How to Read the Bible with Purpose
I think one of the reasons why Christians find Bible reading and Bible study so challenging and hard work sometimes is because we come to it with the wrong purpose in mind.
Many people intend to come to the scriptures to find some magical and mysterious principle they never saw before, like panning for a gold nugget in the boring and muddy biblical narrative. Let’s face it, this if often the example we are given and are told to do by many preachers (and I for one have made this mistake in the past!)
So in this post I’m going to describe 3 things which the Bible IS NOT and 3 things which the Bible IS, to give you a greater sense of purpose when reading the Bible.
The Bible is not…a map for life.
You may have heard this being said before, and to be honest in all these things there is an element of truth. The Bible does give general direction, but not in such a personal and specific way as we often hope. The Bible will not tell you who to marry, or which house to buy or which job to apply for…and if someone gives you a scripture influencing you to do anything like that then you should test and examine it strongly!
The Bible is simply not there to give us specific direction in every moment of life, even though we may want it to. You cannot simply turn to a random page in scripture and expect it to speak personally into your life and tell you which direction to take.
The Bible is not…our dose of daily encouragement.
Whilst a lot of the Bible is really encouraging and uplifting, it is not simply there just to top you up with spiritual encouragement day by day. It’s not sat there on your coffee table eagerly waiting to shower you with positivity!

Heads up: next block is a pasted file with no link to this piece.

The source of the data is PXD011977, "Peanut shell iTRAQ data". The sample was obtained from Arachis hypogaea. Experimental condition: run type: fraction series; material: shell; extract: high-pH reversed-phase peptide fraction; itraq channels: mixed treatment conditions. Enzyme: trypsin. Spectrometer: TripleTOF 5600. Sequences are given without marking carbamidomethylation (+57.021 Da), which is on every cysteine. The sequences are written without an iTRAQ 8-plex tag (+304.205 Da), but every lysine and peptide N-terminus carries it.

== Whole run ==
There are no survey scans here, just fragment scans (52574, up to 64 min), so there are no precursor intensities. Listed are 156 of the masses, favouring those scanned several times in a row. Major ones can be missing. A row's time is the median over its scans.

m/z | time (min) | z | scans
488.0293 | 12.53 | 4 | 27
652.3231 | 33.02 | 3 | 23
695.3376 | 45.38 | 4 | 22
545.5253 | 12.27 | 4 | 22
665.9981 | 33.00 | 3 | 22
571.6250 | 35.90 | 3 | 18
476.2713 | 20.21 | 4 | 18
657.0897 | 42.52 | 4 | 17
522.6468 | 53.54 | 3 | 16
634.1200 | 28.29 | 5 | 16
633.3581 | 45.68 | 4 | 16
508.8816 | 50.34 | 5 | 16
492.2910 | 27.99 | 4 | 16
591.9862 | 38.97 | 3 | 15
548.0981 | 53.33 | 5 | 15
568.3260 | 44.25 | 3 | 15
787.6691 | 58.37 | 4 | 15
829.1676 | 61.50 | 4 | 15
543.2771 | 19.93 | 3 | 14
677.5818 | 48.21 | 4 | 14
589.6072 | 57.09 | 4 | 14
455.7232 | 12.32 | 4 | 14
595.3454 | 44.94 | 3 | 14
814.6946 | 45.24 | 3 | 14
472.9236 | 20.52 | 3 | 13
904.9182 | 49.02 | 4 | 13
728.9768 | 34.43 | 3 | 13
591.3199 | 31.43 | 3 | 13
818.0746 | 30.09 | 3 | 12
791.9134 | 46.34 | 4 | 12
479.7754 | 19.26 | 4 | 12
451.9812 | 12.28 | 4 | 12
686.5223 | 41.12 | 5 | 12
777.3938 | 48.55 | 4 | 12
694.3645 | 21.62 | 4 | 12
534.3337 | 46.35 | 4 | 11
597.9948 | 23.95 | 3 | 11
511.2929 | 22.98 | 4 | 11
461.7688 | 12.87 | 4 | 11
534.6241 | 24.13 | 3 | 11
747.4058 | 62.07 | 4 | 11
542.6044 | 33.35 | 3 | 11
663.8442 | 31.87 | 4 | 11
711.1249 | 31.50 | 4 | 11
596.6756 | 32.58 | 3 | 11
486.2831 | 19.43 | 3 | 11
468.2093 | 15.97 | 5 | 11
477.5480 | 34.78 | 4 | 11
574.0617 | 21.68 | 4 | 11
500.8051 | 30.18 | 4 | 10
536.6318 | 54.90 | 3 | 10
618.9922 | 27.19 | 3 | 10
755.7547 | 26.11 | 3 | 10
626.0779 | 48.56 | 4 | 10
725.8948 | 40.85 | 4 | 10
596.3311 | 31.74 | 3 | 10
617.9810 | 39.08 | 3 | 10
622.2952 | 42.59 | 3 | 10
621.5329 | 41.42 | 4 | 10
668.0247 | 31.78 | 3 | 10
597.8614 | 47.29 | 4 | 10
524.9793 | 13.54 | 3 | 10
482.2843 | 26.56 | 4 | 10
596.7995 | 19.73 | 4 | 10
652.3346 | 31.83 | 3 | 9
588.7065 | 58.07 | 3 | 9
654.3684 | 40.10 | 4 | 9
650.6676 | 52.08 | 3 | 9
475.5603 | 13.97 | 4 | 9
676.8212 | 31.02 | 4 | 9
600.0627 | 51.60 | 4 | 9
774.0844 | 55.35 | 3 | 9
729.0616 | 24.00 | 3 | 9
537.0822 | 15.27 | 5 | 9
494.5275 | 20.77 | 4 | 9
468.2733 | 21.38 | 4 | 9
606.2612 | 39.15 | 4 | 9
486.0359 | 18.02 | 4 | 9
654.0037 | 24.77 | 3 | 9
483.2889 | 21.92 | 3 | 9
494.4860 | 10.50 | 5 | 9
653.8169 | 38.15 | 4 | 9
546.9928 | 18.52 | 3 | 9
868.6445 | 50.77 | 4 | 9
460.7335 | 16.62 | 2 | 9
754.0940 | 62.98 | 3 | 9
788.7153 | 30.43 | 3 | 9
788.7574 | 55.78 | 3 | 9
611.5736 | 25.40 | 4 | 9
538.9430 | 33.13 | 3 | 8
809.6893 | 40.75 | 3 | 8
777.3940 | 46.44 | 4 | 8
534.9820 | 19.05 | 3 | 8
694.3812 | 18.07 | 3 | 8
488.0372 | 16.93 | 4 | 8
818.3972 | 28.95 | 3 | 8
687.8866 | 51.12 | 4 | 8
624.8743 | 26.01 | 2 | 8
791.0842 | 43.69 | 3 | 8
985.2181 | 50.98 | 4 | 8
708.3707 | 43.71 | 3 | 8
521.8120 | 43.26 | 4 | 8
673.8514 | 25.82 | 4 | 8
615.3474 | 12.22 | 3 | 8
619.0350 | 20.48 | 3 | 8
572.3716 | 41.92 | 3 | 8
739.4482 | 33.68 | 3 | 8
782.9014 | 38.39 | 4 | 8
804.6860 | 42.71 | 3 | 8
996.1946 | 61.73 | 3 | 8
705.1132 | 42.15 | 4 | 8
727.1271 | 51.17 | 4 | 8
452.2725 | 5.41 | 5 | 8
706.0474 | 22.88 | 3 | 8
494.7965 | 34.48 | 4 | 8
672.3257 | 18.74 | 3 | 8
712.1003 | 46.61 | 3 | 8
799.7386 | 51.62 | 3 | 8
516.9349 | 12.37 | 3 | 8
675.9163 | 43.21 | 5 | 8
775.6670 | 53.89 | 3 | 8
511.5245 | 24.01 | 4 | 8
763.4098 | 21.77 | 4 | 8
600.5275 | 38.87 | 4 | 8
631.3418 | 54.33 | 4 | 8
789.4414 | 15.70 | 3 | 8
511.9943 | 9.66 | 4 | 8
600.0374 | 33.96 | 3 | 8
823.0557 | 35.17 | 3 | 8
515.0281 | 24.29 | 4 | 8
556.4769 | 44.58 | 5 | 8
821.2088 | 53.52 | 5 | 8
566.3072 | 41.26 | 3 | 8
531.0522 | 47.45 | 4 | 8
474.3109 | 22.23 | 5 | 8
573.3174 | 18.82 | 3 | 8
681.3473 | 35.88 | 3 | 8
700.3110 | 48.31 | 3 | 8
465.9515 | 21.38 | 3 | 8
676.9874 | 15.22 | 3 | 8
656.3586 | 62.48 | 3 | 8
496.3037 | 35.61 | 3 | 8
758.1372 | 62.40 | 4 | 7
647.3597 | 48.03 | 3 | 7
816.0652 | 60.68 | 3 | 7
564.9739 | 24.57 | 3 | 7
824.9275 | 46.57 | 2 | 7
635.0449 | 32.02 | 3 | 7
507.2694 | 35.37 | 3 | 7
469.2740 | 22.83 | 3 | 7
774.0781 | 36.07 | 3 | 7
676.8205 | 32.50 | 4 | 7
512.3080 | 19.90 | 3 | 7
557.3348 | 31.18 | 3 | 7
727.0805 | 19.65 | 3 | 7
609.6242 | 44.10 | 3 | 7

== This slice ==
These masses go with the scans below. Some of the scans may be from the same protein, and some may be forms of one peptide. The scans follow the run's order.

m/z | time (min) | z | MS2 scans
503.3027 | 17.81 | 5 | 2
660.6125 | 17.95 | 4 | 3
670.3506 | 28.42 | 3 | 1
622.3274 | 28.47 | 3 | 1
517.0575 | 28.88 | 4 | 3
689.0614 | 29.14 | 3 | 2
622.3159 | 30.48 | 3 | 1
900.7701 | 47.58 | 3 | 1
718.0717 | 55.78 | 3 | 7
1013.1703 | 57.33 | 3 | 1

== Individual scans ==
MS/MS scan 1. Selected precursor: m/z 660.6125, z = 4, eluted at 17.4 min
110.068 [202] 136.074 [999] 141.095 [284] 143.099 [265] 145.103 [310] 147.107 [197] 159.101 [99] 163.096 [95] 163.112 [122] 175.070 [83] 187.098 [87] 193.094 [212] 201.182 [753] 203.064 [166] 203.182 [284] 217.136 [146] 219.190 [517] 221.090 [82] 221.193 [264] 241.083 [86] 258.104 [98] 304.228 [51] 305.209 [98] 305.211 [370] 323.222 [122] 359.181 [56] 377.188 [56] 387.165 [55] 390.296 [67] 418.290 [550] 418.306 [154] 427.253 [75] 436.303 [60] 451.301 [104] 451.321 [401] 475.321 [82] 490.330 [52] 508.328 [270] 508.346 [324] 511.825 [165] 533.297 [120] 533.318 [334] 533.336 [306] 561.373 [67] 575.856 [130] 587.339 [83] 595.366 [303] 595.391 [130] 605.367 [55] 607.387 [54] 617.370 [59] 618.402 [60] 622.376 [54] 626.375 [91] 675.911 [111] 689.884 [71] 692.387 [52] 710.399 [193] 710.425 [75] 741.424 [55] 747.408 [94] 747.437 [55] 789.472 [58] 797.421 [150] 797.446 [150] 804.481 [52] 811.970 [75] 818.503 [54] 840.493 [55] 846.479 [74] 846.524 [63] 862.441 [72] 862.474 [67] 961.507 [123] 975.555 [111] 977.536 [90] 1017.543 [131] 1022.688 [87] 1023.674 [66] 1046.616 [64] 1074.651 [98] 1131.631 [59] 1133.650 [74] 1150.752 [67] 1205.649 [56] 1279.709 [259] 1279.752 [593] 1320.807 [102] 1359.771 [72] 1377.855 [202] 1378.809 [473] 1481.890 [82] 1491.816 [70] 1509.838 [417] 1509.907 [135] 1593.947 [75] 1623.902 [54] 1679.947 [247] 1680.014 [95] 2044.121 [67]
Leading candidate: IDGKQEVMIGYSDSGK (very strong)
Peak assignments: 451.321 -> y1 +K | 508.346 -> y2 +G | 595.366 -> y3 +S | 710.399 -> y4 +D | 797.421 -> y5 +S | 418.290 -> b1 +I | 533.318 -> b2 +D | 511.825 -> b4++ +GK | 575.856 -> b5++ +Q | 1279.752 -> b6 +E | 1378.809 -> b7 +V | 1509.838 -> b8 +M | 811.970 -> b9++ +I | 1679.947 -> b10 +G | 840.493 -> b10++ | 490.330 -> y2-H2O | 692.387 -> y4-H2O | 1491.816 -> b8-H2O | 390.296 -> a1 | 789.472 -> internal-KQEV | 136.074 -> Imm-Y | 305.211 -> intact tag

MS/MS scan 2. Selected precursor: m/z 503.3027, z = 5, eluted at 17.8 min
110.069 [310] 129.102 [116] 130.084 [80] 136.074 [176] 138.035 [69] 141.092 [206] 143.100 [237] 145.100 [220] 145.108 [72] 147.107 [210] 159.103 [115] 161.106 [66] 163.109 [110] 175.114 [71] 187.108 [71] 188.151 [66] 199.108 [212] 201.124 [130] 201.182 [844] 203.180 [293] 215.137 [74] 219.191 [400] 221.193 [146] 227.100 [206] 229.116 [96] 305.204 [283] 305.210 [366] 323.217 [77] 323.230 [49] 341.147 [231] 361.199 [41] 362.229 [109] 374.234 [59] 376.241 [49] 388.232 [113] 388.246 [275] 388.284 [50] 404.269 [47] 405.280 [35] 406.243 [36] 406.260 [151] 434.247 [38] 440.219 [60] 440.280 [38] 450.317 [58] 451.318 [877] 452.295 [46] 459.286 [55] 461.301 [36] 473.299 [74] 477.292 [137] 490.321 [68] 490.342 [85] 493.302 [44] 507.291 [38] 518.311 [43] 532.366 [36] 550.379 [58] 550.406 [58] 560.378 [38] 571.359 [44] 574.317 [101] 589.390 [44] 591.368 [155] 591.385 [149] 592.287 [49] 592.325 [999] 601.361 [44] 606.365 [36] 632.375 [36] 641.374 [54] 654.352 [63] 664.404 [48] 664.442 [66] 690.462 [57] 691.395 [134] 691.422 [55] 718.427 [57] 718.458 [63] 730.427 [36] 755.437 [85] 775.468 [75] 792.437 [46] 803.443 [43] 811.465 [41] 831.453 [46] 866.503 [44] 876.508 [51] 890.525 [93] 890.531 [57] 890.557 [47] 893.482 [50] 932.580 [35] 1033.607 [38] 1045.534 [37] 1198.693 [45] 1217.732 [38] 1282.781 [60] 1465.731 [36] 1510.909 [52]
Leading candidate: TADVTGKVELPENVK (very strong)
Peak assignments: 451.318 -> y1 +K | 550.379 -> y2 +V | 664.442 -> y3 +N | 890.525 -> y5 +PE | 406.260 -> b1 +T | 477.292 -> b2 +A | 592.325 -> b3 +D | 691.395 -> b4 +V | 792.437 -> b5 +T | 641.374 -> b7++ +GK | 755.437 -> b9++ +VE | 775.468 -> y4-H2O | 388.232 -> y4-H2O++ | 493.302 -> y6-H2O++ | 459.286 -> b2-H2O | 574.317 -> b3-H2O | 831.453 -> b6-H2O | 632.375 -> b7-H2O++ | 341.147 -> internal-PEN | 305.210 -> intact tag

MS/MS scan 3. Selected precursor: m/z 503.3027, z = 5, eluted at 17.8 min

When you read the Bible you may find it confusing, shocking, sobering, sad, challenging and even offensive…and all of that is good as that is you being shaped and molded by the Word. When you read the book of Lamentations (which is a lament by Jeremiah, if you didn’t get that in the title), you won’t find it very uplifting! You will feel pretty sad and depressed by the end of it, but that’s good, because it’s a lament. Our task is to feel the emotion of the Biblical narrative, as that is part of it’s purpose.
The Bible is not…all personal application.
Now I love personal application as much as the next guy, but when we expect the Bible just to be continually telling us what to do then we are simplifying it down to less than what it is. Personal application is the low hanging fruit we easily grasp, and we simply can’t be bothered to climb any higher to get to the meatier stuff!
Take the book of Ephesians for example. There isn’t a single instruction until the 4th chapter! Why? Because the first 3 chapters are packed full of pure awesome theology. Paul’s intention in his letter to the Ephesians is that having fully saturated ourselves in the awesome truths in the first 3 chapters, we might be empowered to live up the calling in the latter 3 chapters.
Where have we gone wrong?
The reason why we make these misguided assumptions about the Bible, is that we fundamentally think the Bible is about us, right? We think the Bible is God’s gracious effort to help us in life, and the biblical narrative is simply an illustration for our life:
- I am Abraham trusting in God
- I am Moses crossing my Red Sea
- I am David fighting my giants
- I am Joshua journeying into my new land
This is where we have fundamentally gone wrong, because the Bible is not about us. The Bible is about God. The purpose of these stories in the biblical narrative are not to give us some helpful life principles, but to reveal to us something about God.